Q: can try/catch be nested inside other try/catch? Yes.
Q: How can I control some VM errors from code ?
You would have to see if you could trap them from the systemerror event on the application object. If they aren’t catchable there, they probably can’t be caught within PowerBuilder.
Q: how can you output the full stack trace?
Q: What version of powerbuilder did the inner exception get added? I cannot see it in 11.5
This was a mistatement on my part. In the application I work on, we put together stack trace type information (object, script, line of code, etc) and append it to the error message. If the exception is caught by a calling function and then rethrown, we do the same thing for the new exception, and then append on the message from the original exception. That gives us the full stack trace info.
Q: How do you handle Exceptions when the calling function is POSTed?
You can’t trap an exception from posted code in the calling script, as the calling script will have completed before the posted code runs. You would have to trap that error in the SystemError event of the application object.
Q: For implementing into an existing large legacy application, we are looking for some advice? As every object that throws must be caught, it's sometimes difficult to add exception throwing at a base level as it affects all descendants. Also, would you recommend descending all system/code exceptions from Error and all business exceptions (such as a ValidationException) from Exception?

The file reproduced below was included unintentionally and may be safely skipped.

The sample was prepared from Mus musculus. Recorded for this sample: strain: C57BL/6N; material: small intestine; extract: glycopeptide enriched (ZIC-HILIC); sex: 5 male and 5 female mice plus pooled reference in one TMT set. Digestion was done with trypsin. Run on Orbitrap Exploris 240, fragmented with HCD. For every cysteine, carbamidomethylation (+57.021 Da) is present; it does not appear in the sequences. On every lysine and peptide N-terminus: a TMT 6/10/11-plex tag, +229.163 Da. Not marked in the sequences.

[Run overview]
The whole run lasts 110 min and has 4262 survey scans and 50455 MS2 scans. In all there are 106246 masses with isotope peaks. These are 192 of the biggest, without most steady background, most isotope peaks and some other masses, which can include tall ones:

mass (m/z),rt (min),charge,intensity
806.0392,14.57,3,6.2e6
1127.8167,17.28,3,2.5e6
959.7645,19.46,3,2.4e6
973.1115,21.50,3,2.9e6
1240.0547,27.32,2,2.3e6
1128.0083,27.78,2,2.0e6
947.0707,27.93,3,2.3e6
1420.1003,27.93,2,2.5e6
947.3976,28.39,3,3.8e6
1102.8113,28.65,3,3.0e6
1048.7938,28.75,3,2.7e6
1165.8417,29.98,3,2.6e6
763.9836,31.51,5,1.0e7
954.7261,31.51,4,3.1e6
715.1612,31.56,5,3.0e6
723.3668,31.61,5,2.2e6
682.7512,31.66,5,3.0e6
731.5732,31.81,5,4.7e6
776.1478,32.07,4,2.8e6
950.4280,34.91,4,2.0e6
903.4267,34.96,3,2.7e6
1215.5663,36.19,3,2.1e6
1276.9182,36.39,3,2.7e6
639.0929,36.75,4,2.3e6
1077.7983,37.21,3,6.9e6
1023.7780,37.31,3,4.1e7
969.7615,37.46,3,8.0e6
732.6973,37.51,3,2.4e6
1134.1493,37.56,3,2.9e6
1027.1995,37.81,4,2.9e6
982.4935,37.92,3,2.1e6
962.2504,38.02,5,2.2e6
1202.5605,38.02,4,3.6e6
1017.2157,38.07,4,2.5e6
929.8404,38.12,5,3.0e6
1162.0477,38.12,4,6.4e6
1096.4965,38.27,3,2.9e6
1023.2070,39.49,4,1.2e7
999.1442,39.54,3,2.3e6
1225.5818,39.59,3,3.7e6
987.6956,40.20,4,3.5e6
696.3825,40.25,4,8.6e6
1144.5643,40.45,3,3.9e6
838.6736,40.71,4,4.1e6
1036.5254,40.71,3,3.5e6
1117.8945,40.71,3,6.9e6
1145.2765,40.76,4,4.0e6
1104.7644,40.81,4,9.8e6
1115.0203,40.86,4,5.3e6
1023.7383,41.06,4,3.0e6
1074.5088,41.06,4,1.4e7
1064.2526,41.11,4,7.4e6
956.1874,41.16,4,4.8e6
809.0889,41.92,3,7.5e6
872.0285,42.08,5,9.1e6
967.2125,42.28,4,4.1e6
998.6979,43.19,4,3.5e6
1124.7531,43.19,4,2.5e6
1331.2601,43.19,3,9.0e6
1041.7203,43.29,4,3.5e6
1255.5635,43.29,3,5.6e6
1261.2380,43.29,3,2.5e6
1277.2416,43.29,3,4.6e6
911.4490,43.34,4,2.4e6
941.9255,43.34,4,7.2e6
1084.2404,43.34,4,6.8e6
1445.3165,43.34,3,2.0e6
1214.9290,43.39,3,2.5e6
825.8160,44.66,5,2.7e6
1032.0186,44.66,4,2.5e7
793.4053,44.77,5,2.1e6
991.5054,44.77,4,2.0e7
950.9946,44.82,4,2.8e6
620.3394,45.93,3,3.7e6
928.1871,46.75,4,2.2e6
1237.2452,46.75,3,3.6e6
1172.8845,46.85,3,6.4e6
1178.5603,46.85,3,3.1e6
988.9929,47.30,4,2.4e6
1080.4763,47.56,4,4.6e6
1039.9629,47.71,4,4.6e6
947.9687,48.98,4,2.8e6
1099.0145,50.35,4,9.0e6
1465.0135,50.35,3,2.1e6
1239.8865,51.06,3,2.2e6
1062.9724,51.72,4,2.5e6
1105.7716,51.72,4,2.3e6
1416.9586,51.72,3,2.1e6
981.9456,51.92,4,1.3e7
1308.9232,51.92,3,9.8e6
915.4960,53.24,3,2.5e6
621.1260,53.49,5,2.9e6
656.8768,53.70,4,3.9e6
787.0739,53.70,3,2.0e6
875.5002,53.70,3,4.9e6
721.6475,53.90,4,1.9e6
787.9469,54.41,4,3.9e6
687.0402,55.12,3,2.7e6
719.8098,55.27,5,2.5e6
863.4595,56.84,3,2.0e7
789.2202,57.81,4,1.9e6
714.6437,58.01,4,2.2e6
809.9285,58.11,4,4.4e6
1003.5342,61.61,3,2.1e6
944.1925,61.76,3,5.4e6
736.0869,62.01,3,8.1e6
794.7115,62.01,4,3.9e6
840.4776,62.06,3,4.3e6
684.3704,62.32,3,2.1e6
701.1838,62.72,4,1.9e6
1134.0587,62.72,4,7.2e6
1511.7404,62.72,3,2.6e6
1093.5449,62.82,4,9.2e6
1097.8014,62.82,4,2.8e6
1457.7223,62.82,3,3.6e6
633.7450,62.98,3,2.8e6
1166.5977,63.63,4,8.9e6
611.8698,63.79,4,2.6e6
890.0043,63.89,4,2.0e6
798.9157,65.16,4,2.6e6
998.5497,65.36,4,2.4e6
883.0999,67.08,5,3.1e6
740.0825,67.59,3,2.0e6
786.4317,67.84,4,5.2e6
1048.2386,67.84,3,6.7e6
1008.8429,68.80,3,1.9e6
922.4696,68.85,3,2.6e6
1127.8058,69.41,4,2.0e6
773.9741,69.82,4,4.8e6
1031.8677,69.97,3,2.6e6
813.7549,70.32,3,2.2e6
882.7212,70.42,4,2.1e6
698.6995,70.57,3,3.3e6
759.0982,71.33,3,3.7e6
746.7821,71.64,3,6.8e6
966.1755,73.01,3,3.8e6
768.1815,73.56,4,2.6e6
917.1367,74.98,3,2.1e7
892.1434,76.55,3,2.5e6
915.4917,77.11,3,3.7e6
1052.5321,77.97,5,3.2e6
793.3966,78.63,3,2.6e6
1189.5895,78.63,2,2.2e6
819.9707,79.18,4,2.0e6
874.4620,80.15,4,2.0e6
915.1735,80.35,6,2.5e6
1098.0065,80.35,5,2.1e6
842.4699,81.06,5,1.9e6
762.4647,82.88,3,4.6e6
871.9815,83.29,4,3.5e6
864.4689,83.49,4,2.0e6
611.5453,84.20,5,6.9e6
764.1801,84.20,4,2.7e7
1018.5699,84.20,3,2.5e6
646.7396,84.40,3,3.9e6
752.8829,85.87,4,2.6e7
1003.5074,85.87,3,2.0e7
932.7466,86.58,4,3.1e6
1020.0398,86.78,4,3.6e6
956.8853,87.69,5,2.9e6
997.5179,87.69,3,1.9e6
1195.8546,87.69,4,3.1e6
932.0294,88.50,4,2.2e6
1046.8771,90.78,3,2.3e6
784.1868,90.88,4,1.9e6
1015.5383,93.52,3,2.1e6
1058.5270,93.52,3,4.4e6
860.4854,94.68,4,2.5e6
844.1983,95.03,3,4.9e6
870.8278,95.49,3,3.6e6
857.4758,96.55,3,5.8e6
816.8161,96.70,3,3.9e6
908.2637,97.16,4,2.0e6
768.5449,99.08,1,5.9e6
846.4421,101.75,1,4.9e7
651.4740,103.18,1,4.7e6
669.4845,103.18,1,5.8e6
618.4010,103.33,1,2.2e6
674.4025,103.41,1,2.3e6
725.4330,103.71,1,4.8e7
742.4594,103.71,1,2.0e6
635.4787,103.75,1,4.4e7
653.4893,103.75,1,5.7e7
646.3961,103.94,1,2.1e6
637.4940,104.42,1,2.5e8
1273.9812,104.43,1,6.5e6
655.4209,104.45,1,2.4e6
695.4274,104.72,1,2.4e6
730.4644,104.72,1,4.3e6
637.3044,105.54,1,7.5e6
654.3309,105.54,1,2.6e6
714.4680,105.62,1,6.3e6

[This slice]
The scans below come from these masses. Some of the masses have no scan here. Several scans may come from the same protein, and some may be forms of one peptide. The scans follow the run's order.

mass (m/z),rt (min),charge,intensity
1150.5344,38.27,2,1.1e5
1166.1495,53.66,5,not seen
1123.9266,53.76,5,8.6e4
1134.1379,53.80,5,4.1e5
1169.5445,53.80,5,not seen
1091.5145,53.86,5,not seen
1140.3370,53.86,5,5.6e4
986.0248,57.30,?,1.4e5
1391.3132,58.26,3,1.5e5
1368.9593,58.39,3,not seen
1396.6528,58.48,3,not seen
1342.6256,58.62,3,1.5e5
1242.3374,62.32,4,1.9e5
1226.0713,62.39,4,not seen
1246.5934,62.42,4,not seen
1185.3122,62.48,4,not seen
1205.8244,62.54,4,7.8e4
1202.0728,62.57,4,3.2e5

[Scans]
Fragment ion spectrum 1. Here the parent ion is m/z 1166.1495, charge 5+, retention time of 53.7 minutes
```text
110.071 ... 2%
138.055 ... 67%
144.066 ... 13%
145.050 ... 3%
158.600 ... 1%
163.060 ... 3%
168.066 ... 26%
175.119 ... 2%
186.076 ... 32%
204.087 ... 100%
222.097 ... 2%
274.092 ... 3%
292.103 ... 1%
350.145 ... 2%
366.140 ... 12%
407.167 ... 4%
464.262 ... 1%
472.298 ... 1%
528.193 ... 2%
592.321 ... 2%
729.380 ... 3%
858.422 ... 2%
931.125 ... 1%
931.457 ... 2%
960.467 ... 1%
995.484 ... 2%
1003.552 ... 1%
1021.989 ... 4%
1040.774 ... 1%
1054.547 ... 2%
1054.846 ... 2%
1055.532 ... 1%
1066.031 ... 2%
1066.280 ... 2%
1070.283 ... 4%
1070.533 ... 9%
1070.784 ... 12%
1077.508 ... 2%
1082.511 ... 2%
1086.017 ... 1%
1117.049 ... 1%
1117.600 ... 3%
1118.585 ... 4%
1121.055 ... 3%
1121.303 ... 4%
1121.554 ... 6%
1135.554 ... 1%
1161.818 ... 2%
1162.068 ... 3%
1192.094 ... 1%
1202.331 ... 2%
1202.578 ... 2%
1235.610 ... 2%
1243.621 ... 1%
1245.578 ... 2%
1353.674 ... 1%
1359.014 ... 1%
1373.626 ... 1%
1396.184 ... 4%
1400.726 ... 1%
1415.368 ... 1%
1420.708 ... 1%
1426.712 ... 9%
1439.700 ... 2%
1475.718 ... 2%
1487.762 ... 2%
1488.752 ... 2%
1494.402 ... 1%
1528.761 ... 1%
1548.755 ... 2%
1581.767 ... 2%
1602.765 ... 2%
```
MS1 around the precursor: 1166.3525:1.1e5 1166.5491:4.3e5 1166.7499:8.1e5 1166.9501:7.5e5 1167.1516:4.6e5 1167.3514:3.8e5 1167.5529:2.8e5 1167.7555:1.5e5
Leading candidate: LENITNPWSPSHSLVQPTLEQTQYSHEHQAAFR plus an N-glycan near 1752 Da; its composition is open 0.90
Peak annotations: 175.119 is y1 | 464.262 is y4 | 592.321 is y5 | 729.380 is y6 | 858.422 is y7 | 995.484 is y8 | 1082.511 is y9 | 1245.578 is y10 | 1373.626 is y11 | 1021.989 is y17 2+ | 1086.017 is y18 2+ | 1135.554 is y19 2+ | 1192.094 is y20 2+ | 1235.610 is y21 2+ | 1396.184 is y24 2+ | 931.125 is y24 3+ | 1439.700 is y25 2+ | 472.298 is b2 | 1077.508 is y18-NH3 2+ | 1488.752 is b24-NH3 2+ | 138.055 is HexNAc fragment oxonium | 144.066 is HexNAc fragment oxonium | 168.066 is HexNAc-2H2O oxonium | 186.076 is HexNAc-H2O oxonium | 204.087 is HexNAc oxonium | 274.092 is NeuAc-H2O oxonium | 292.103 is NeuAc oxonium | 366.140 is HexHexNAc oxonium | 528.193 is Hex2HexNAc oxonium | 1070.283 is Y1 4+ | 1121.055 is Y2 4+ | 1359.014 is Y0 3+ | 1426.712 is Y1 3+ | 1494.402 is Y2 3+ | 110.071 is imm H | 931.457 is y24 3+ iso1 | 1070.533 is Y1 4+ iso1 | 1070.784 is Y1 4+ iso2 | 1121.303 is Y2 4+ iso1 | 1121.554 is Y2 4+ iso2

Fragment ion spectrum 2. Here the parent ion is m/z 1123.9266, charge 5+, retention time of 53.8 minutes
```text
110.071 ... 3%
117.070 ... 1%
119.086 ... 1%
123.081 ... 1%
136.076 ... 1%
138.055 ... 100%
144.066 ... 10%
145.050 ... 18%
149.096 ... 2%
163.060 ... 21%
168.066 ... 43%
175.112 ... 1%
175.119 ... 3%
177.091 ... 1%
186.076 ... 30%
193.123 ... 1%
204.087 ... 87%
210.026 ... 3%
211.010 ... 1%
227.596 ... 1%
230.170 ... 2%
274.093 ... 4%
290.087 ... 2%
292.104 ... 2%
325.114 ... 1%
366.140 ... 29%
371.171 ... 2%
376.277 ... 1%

I don’t have any specific recommendations for the first part of this. It’s like the question of how you reverse engineer PFC into an application that wasn’t originally based on it. It’s a lot of work and you have to take it in as small of pieces as you can. I’m afraid there’s no shortcut. You don’t want to use Error, as it’s the old error handling mechanism in PoweBuilder that requres a RaiseError rather than a throw. It’s a completely different error handling method. You might consider runtimeerror as the basis for system/code exceptions because it includes the same information you’re probably looking for in the error object (object, class, script, line of code, etc). However, as I mentioned earlier, we simply add that information to the error message. If that is the case, then you could simply base all your classes off of throwable.
Q: How do you throw a custom exception descending directly from Throwable from a system event (such as constructor or destructor) that only alllows RunTimeError?
You would have to declare the custom exception to inherit from runtimeerror.
Q: How to handle graphical datawindow exceptions or errors?
The datawindow has a number of error events (dberror, error and wserror) that occur when a datawindow error occur. You would add code to those events to trap those errors.